Then you've got piece of mind.  When I go out for a run I sometimes find myself getting angry.  It's not at a specific thing really; just at things hindering me.  Maybe it's because running doesn't really require focus, it just requires you to keep going.  So my thoughts are all over the place thinking of all the ways I've been wronged or whatever.  I never get that feeling when I'm on the trails.  When I'm out in nature riding my bike I tend to focus on the task at hand much more.  I have to; otherwise I'll end up on the ground.  Sometimes I end a ride in pain (usually when I wasn't paying attention) but most of the time I finish refreshed.  It's a good feeling.

Also you've got the opportunity to test your abilities at the numerous mountain bike races held all over the country with classes for all skill levels.  Entry fees are low and many of them are like large parties where there happens to be a race going on.  You arrive with a few butterflies in your stomach and you leave with new friends and the satisfaction that you did all you could do that day.  Sometimes you even leave with some nice swag.

Finally you've got the fun factor.  I haven't found many activities that are more fun than mountain biking.  I like flying down hills on the descents, I like jumping logs, I like navigating tricky parts of the trail and sometimes I like climbing hills; especially when I'm in shape and full of power.  I like spending time with other mountain bikers.   They will bend over backward to help someone in need and I've just found that as a group they are great to be around.

If I was charged with picking the Crew I know exactly the type of people I'd choose.  I'd go after a mix of males and females (an underrepresented group on the trails), covering the various generations that are passionate about the sport and are willing/able to put themselves in the public eye and spread the gospel of the MTB'r lifestyle.  Sounds a lot like the criteria they laid out on the specializedriders website.  I guess the Crew is in good hands.

Tuesday, September 15, 2009

Specialized Trail Crew

Do I want a 2010 S-Works Stumpjumper FSR?  YES!

I've been riding and racing a 2008 Stumpy FSR Pro for almost 2 years and love it.  Here's a picture of my baby:


That bike rocks; it's proven to me time and time again that I am the weak link in our relationship, but it inspires me and gives me confidence to ride harder and farther and faster than I used to think I was capable of.

BUT, Specialized has taken the Stumpy in a new direction.  From what I've read there's a lot to love about the new design.  The bike is lighter yet has more travel and comes with a significant component upgrade.  Would I forsake my current bike for the new one?  I don't know.  I think I'd ride both.  Granted my old Rockhopper hasn't seen the trails since I got my Stumpjumper (other than when I take someone with me), but until I have a chance to ride the new one I don't know how it would handle the trails I often ride.  Which one would be better at Sac, Busiek, Chubb, or Castlewood?  I can't say.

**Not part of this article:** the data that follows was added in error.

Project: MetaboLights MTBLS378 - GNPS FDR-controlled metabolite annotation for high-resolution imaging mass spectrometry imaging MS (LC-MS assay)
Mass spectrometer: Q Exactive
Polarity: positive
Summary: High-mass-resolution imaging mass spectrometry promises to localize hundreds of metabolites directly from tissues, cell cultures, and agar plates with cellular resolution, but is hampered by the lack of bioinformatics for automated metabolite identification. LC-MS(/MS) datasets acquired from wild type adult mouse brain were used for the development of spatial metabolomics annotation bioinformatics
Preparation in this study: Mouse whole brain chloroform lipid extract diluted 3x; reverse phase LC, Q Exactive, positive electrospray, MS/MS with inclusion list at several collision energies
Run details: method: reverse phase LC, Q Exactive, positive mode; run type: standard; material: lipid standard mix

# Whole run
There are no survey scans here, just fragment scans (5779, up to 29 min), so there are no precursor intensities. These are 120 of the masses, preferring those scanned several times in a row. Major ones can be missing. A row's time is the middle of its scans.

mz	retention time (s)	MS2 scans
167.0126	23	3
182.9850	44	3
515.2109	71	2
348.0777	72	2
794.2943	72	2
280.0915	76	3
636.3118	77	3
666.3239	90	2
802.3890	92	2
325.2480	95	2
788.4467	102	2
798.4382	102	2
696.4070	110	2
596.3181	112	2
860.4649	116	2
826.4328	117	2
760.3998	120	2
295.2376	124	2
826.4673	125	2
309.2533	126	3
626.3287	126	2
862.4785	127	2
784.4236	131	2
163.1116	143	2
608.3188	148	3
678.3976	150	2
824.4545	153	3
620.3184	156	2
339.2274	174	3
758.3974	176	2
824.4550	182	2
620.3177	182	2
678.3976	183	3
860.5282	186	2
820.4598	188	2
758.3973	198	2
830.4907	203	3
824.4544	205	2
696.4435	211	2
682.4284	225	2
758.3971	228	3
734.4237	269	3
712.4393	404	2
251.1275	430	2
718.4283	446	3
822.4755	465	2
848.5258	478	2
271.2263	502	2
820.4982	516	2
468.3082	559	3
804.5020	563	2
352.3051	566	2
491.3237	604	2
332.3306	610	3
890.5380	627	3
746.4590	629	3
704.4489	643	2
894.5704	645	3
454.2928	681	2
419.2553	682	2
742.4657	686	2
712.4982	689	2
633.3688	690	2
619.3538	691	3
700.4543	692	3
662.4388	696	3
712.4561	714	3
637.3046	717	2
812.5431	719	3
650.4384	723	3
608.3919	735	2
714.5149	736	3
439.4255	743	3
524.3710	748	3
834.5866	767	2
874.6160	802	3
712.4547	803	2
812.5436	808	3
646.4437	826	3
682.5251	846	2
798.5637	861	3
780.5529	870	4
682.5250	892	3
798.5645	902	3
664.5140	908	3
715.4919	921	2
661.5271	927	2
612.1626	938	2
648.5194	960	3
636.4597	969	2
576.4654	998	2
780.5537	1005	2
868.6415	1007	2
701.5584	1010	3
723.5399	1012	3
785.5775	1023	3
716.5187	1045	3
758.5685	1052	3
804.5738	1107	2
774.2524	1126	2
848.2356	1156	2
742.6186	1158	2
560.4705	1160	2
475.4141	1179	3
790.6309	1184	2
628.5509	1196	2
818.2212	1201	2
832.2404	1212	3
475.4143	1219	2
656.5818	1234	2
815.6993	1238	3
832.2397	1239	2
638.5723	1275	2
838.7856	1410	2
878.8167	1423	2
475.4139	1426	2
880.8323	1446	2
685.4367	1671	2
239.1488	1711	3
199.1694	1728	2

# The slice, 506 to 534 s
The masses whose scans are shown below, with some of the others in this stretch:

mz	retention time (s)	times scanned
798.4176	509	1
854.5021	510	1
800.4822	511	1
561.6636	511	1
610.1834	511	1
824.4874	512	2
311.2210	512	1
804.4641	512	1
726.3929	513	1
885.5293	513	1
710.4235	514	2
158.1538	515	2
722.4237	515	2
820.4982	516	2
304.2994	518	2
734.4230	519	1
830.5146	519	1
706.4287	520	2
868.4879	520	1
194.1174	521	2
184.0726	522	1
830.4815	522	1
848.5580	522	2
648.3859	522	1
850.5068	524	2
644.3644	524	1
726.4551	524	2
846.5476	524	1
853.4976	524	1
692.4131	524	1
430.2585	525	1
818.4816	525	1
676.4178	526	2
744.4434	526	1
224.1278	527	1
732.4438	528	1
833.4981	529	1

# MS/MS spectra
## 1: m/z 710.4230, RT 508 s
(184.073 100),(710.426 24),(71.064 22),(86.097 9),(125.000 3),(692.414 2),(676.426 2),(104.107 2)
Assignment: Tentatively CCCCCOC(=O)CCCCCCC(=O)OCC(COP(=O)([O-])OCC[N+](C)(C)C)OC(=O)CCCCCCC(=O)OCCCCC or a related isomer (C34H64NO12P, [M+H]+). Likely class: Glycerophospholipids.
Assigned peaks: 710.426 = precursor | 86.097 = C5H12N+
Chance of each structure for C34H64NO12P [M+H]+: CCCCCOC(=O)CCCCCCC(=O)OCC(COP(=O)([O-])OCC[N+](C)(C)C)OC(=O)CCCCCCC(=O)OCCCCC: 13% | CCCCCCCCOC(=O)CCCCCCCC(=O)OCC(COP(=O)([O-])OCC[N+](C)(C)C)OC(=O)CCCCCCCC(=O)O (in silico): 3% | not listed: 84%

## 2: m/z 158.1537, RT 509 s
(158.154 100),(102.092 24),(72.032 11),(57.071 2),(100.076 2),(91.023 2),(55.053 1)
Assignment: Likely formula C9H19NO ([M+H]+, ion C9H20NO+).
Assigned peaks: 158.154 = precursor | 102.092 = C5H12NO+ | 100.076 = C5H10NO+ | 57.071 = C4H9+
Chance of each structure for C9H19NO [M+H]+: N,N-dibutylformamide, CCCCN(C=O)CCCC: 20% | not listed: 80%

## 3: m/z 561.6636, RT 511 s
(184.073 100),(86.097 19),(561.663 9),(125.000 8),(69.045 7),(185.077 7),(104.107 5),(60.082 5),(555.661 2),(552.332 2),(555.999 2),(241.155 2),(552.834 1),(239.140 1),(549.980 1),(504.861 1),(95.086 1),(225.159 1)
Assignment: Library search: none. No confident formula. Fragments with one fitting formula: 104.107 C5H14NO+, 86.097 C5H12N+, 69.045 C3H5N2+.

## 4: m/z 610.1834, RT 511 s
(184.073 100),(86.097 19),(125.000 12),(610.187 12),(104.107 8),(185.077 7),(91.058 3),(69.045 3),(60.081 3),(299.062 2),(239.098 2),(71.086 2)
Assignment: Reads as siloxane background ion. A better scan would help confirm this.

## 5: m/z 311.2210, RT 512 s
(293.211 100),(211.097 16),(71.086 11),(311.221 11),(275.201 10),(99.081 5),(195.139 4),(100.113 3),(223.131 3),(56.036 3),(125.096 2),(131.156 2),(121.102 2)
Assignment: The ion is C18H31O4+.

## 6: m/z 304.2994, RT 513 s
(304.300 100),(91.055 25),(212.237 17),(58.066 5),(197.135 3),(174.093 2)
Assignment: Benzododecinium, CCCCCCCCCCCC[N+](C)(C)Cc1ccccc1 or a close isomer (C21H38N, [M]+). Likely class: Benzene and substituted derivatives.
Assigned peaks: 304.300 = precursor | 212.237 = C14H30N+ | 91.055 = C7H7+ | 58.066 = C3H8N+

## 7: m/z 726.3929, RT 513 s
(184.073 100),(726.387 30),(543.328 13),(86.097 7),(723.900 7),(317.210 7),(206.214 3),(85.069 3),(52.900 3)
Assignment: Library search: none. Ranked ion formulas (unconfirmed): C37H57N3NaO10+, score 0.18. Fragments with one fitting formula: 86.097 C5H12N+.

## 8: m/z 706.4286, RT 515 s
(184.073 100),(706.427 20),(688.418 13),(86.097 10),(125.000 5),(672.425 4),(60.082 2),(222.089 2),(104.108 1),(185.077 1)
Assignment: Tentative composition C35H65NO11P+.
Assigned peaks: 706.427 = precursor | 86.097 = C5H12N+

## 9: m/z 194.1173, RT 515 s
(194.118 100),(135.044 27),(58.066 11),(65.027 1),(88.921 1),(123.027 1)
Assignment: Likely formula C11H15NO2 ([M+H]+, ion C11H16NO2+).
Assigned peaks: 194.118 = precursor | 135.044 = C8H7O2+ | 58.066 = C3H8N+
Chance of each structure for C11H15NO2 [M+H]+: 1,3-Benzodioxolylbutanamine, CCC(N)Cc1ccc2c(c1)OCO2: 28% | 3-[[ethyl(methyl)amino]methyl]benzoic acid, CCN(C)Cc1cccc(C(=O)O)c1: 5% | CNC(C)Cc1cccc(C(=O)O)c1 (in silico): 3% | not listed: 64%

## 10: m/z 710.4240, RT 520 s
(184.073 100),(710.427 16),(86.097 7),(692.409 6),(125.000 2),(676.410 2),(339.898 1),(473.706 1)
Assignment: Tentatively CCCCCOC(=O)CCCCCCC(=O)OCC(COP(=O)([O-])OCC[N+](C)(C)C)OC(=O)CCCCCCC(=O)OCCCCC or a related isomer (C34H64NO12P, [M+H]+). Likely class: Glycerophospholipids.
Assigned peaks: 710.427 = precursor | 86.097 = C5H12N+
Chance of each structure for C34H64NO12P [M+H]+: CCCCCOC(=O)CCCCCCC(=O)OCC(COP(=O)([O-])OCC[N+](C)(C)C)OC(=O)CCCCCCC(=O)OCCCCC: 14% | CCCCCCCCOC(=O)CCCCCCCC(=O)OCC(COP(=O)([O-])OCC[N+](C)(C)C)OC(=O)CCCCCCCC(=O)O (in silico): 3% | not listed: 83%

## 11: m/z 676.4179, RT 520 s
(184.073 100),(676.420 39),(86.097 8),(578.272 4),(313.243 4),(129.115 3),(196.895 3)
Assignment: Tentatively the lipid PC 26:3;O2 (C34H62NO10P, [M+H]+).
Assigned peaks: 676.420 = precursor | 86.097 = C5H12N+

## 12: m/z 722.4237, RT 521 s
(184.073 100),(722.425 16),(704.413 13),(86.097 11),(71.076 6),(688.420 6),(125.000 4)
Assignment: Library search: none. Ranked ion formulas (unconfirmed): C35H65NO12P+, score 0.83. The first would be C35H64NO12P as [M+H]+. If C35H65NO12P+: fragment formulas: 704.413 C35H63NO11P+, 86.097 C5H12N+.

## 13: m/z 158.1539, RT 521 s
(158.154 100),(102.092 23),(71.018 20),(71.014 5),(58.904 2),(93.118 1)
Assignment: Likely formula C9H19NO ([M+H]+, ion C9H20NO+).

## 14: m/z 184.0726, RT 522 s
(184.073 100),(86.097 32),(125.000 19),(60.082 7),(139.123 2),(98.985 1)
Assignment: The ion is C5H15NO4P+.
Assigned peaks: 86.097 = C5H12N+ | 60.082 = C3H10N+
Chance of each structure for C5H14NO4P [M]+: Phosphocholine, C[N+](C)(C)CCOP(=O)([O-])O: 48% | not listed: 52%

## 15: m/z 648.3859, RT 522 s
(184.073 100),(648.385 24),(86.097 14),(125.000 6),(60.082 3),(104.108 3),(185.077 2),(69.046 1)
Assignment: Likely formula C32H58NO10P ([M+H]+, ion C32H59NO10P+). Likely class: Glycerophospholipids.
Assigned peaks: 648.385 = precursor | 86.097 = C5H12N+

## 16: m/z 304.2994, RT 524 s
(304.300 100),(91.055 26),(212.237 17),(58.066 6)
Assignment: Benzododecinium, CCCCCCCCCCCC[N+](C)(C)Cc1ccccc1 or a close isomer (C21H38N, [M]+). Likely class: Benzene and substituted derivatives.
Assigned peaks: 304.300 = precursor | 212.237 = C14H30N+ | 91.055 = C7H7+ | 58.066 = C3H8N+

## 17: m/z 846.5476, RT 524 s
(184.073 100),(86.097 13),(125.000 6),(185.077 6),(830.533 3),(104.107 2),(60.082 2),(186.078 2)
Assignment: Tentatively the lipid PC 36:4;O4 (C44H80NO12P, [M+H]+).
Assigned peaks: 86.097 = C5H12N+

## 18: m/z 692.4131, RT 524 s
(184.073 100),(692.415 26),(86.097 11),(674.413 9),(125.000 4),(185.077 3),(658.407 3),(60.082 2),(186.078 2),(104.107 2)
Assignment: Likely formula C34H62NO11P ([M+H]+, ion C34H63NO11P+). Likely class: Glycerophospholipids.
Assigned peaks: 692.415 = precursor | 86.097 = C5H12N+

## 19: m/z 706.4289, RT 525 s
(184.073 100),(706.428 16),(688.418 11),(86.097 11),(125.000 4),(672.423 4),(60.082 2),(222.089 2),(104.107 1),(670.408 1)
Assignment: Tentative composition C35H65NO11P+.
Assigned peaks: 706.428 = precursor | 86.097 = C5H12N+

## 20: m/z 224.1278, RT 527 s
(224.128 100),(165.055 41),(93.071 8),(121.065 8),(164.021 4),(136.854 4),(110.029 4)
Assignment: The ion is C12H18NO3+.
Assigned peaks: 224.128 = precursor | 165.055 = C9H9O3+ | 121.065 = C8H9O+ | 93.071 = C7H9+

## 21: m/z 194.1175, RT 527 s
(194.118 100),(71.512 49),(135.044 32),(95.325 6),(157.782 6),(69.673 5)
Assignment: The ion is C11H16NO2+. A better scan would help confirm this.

I do know I'd race the new ride though.  Everything points to it being a screamer and I'd love to find out.

So, people of Specialized; if you're reading my humble blog please feel free to look around and check out my other posts.  Would I pimp the new Stumpy?  Yes.  Would there be anything wrong with that?  No.  Am I a tool?  Possibly.

I hope you pick me.

If anybody is confused by this post, see here for details.

Sunday, September 13, 2009

MWFTS - ICCC Castlewood Blue Ribbon Recap

Saturday was race #11 in the Midwest Fat Tire Series.  It took place on the back side of Castlewood State Park using the Cedar Bluff and Stinging Nettle trails.  Before the race I'd only ridden Stinging Nettle a few times and didn't even know Cedar Bluff existed.  Now I know.

I arrived at the race at 10:30 and pre-rode the course.  Cedar Bluff was definitely the more difficult part of the course.  It was rocky, had lots of roots and a couple pretty good hills.  The course started on the Stinging Nettle side with a nice wide trail to start with, then it went into a 4 foot tunnel under some railroad tracks to get to the Cedar Bluff trails.  Then after the Cedar Bluff lap before entering the tunnel to return to Stinging Nettle there was a "mandatory" dismount where there were some rocky steps.  The Stinging Nettle trail was winding but very flat and very fast.

I don't think it was a very spectator friendly event because we had to park about a half mile from the course and ride in on the Al Foster trail.  There were a few non-racing people there but not nearly as many as I've seen at other races.  The organizers set up a table at the finish line for water bottles which I utilized and think is a great idea; hopefully they keep that up.  Speaking of the organizers, they did a very good job overall.  Hopefully they'll promote more events in the future.